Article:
Year-End Tax Law Changes
Secure Act Changes to IRA/401(k) Distributions
For retirement plan benefits inherited after 2019, a new tax law called the “SECURE ACT” makes major changes to rules concerning post-death payments from qualified retirement accounts like IRAs and 401(k) plans. In the past, IRA stretch payouts were the “go to” plan that enabled tax-deferred payments to go to beneficiaries over their life expectancies. This payout strategy worked well, especially when children or grandchildren were named as beneficiaries.
Beginning in 2020, this stretch pay-out strategy is limited to “eligible designated beneficiaries.” These include: (1) surviving spouse of the participant; (2) minor child of the participant; (3) disabled beneficiary; (4) chronically ill beneficiary or (5) an individual who is not more than ten years younger than the participant.
For purposes of determining who is eligible:
- A chronically ill person is generally someone who could receive benefits under a long-term care policy.
- A disabled beneficiary is unable to engage in any substantial gainful activity by reason of a medically determinable physical or mental impairment, which can be expected to result in death or to be of long-continued or indefinite duration and for which the individual can furnish proof such as IRS Schedule R (Credit for Elderly or Disabled) or physician’s certification.
- A minor child receives a life expectancy pay-out until they reach the age of majority and then the ten-year rule applies, which is more fully explained below.
For those inheriting an account after 2019, who do not qualify as an eligible designated beneficiary, the life expectancy payout is replaced by a maximum ten-year post-death payout. As a practical matter, adult children and grandchildren will no longer be able to receive stretch payouts over their life expectancies. Siblings may be able to if they are less than ten years younger than the participant.
Consider what this means. Let’s say Mom is a widow and plans to leave her IRA to her fifty-year-old son, who has a life expectancy of 34.2 years. Under the prior rules, the son could receive secure financial benefits until he was beyond 80 years old. Now, he must withdraw the entire account within ten years of Mom’s death.
Under the prior rules, the length of the stretch payout sometimes depended on whether the participant had begun receiving benefits. Now it no longer matters. For those who are not “eligible designated beneficiaries,” the ten-year payout cap applies. Again, these rules apply with respect to participants who pass away after 2019. The prior law applies if the participant died prior to 2020.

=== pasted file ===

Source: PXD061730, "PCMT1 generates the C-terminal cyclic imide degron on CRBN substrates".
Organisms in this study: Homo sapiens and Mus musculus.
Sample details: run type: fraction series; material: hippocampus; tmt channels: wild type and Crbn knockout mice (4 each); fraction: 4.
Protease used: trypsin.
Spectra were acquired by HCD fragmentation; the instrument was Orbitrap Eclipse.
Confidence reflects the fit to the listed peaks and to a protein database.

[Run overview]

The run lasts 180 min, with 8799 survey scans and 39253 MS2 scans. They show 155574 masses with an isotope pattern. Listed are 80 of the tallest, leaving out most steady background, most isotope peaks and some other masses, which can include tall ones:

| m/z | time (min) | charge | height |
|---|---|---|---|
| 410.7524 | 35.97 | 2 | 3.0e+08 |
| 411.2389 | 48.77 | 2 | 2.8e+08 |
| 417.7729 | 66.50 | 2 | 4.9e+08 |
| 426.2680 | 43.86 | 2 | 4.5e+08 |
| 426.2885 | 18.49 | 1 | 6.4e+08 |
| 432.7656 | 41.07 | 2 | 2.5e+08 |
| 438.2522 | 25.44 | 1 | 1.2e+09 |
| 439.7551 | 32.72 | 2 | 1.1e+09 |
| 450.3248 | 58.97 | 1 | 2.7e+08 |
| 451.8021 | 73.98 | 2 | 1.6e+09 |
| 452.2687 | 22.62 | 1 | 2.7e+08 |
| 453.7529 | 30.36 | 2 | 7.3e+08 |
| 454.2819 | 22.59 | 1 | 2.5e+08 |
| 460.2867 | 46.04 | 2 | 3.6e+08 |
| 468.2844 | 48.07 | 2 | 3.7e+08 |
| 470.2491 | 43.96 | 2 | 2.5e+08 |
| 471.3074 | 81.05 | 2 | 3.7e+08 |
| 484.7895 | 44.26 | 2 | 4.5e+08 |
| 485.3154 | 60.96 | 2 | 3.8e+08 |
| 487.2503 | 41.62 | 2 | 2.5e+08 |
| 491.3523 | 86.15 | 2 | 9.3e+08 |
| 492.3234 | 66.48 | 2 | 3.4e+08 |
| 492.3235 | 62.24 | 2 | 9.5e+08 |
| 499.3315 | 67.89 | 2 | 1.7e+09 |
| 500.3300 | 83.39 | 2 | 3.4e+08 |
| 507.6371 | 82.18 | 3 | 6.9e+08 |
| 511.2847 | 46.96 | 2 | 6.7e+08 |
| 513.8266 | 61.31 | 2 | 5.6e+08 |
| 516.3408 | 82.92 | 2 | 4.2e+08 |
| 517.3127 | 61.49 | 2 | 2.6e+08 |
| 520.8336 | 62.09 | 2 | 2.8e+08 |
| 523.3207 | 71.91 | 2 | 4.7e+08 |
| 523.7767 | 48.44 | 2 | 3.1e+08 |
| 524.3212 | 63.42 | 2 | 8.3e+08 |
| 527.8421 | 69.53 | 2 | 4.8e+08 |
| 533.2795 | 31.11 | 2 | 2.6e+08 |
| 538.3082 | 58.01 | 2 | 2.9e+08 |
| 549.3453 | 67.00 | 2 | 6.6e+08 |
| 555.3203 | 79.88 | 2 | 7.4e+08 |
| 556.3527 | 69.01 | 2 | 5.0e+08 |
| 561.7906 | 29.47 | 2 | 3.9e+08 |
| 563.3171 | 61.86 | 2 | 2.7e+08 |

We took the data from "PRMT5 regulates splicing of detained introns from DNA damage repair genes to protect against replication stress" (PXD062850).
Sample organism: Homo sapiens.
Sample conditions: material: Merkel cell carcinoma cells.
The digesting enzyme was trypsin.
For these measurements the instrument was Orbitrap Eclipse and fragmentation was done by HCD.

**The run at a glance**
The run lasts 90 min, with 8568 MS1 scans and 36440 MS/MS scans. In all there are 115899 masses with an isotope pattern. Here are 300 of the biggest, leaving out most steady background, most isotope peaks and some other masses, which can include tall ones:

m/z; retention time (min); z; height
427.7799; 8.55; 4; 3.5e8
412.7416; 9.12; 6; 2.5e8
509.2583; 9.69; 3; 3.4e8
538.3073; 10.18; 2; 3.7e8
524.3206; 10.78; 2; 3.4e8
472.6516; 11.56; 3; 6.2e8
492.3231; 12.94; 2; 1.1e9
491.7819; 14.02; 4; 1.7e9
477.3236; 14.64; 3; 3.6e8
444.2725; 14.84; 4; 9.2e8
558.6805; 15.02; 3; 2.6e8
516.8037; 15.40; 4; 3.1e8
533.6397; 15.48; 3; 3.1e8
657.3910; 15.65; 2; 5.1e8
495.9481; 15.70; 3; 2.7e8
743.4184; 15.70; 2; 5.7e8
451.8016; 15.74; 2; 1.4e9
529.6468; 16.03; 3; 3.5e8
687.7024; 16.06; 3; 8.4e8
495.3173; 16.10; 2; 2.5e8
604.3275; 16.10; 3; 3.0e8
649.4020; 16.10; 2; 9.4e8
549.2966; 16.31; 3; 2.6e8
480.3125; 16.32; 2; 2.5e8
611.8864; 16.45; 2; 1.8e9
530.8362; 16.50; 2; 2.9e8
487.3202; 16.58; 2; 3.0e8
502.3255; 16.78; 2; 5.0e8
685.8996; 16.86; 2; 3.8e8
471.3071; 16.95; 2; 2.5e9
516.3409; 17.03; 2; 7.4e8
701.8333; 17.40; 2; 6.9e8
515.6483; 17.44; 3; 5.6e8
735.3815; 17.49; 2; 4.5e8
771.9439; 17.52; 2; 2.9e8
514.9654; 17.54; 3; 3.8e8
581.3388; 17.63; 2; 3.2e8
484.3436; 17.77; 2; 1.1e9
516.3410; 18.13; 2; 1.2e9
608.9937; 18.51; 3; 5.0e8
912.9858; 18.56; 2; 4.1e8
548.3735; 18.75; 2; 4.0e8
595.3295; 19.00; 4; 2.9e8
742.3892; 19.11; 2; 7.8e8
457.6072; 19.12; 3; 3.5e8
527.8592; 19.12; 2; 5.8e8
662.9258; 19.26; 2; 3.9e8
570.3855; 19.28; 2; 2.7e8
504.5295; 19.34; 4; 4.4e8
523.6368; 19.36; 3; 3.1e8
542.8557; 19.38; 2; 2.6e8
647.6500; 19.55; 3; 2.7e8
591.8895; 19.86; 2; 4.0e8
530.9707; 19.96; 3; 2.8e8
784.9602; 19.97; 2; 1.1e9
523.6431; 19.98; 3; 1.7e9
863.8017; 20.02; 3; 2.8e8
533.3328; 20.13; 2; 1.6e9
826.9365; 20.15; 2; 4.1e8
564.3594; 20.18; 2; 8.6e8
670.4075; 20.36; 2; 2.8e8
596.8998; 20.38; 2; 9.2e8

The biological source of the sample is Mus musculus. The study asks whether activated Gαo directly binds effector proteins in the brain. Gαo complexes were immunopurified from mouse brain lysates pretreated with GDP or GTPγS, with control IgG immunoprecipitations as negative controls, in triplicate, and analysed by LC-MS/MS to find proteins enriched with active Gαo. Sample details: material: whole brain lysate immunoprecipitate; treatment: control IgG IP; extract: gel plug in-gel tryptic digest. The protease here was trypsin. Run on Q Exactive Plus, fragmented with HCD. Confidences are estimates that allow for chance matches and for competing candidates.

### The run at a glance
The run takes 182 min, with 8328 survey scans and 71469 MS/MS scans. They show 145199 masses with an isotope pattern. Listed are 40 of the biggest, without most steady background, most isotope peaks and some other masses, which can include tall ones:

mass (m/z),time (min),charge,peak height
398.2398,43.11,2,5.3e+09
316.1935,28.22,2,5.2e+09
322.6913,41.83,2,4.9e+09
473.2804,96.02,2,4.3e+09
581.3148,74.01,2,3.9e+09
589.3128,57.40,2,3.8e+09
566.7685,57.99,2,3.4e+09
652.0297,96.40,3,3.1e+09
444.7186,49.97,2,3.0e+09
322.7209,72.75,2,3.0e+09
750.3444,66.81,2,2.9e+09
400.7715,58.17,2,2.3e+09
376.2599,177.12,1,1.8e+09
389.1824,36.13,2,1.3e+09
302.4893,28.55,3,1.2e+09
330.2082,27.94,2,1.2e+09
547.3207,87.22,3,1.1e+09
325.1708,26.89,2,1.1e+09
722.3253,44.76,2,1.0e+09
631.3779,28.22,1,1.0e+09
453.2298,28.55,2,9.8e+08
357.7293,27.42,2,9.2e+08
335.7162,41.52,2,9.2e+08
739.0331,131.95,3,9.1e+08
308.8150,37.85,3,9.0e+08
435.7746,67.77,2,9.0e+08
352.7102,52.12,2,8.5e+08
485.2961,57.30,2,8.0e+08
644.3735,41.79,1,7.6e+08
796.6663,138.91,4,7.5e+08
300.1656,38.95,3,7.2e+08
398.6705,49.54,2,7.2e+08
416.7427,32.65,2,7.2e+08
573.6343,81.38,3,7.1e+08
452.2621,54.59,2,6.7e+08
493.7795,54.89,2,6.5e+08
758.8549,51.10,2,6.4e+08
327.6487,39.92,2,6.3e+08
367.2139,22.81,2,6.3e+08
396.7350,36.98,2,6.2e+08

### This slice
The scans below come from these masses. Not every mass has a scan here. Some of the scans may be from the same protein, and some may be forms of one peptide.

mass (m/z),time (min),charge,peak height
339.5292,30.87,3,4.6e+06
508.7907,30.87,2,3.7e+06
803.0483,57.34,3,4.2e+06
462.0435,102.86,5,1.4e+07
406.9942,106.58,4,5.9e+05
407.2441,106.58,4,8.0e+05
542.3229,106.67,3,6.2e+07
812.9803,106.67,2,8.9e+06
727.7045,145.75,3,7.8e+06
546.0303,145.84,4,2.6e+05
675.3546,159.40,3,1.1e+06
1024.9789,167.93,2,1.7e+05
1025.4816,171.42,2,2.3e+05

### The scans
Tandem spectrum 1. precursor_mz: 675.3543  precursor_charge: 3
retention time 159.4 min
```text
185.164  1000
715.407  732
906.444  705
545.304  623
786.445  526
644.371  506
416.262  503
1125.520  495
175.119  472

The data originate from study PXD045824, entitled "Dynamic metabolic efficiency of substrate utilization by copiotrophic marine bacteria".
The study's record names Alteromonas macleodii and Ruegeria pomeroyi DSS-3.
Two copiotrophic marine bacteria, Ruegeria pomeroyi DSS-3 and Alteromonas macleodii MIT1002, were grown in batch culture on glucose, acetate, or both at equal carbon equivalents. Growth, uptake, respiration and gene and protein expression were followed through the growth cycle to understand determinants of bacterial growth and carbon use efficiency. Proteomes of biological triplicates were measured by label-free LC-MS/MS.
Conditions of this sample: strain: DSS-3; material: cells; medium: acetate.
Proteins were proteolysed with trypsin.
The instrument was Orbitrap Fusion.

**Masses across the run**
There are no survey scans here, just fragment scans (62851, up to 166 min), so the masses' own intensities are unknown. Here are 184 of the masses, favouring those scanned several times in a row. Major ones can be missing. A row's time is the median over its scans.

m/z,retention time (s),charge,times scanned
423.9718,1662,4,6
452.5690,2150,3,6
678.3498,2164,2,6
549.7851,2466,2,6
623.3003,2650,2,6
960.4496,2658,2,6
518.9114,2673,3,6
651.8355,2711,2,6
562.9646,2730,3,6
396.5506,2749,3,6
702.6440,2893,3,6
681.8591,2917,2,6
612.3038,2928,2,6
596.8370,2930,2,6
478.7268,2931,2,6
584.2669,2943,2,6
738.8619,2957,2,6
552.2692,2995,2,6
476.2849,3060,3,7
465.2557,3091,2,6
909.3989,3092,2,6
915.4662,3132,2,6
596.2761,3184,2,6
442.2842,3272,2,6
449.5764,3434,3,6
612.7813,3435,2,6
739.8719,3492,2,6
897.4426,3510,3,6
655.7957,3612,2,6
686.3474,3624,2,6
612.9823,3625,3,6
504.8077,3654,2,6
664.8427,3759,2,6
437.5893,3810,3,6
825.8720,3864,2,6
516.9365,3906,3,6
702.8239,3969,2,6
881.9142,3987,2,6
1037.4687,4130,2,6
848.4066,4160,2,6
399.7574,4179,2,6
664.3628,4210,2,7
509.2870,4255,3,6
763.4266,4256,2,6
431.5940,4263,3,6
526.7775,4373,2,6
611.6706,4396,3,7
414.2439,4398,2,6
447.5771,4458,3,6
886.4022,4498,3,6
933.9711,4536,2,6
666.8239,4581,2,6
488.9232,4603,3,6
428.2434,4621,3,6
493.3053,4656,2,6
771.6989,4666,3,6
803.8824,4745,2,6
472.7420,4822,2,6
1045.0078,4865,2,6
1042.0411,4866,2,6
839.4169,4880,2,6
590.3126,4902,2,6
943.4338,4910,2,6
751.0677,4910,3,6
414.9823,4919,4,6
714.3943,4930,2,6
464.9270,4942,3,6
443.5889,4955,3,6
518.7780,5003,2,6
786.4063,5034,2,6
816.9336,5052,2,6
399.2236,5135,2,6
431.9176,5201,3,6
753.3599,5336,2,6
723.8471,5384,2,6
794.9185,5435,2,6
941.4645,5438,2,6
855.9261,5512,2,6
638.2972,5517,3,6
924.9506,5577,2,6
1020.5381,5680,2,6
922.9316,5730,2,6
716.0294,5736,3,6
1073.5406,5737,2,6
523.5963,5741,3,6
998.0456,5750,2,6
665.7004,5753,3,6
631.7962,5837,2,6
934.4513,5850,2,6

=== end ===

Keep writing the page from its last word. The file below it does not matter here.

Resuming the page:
Under the Secure Act, there are no required minimum distributions during the ten-year period, so you can take it all out on the last day of the tenth year. However, there will be a large tax bill at the end, so timing and payment of distributions must be part of a beneficiary’s income tax planning.
For those whose estate plans have left these benefits in trust, it is essential to review your plan. Life expectancy pay-outs were a good way to protect against a child’s imprudence but may no longer work, even if the IRA benefits are left to a child or grandchild in trust. Charitable remainder trusts holding IRAs will still work but make sure the terms of any these trusts accommodate the payout you intend, now that the ten-year cap may apply to certain beneficiaries.
The ten-year cap also applies to beneficiaries of Roth IRAs. While alive, a participant can take Roth IRA distributions as he or she wishes. However, non-qualified designated beneficiaries must take a full distribution within the ten-year period. Another change of the new law is that required minimum distributions must begin the year the participant turns age 72, not 70 ½.
All estate plans should be reviewed in the wake of the Secure Act, especially those which were planned around life pay-outs for children or grandchildren. People not affected by the new law are those who don’t own retirement benefits or who leave them solely to charity.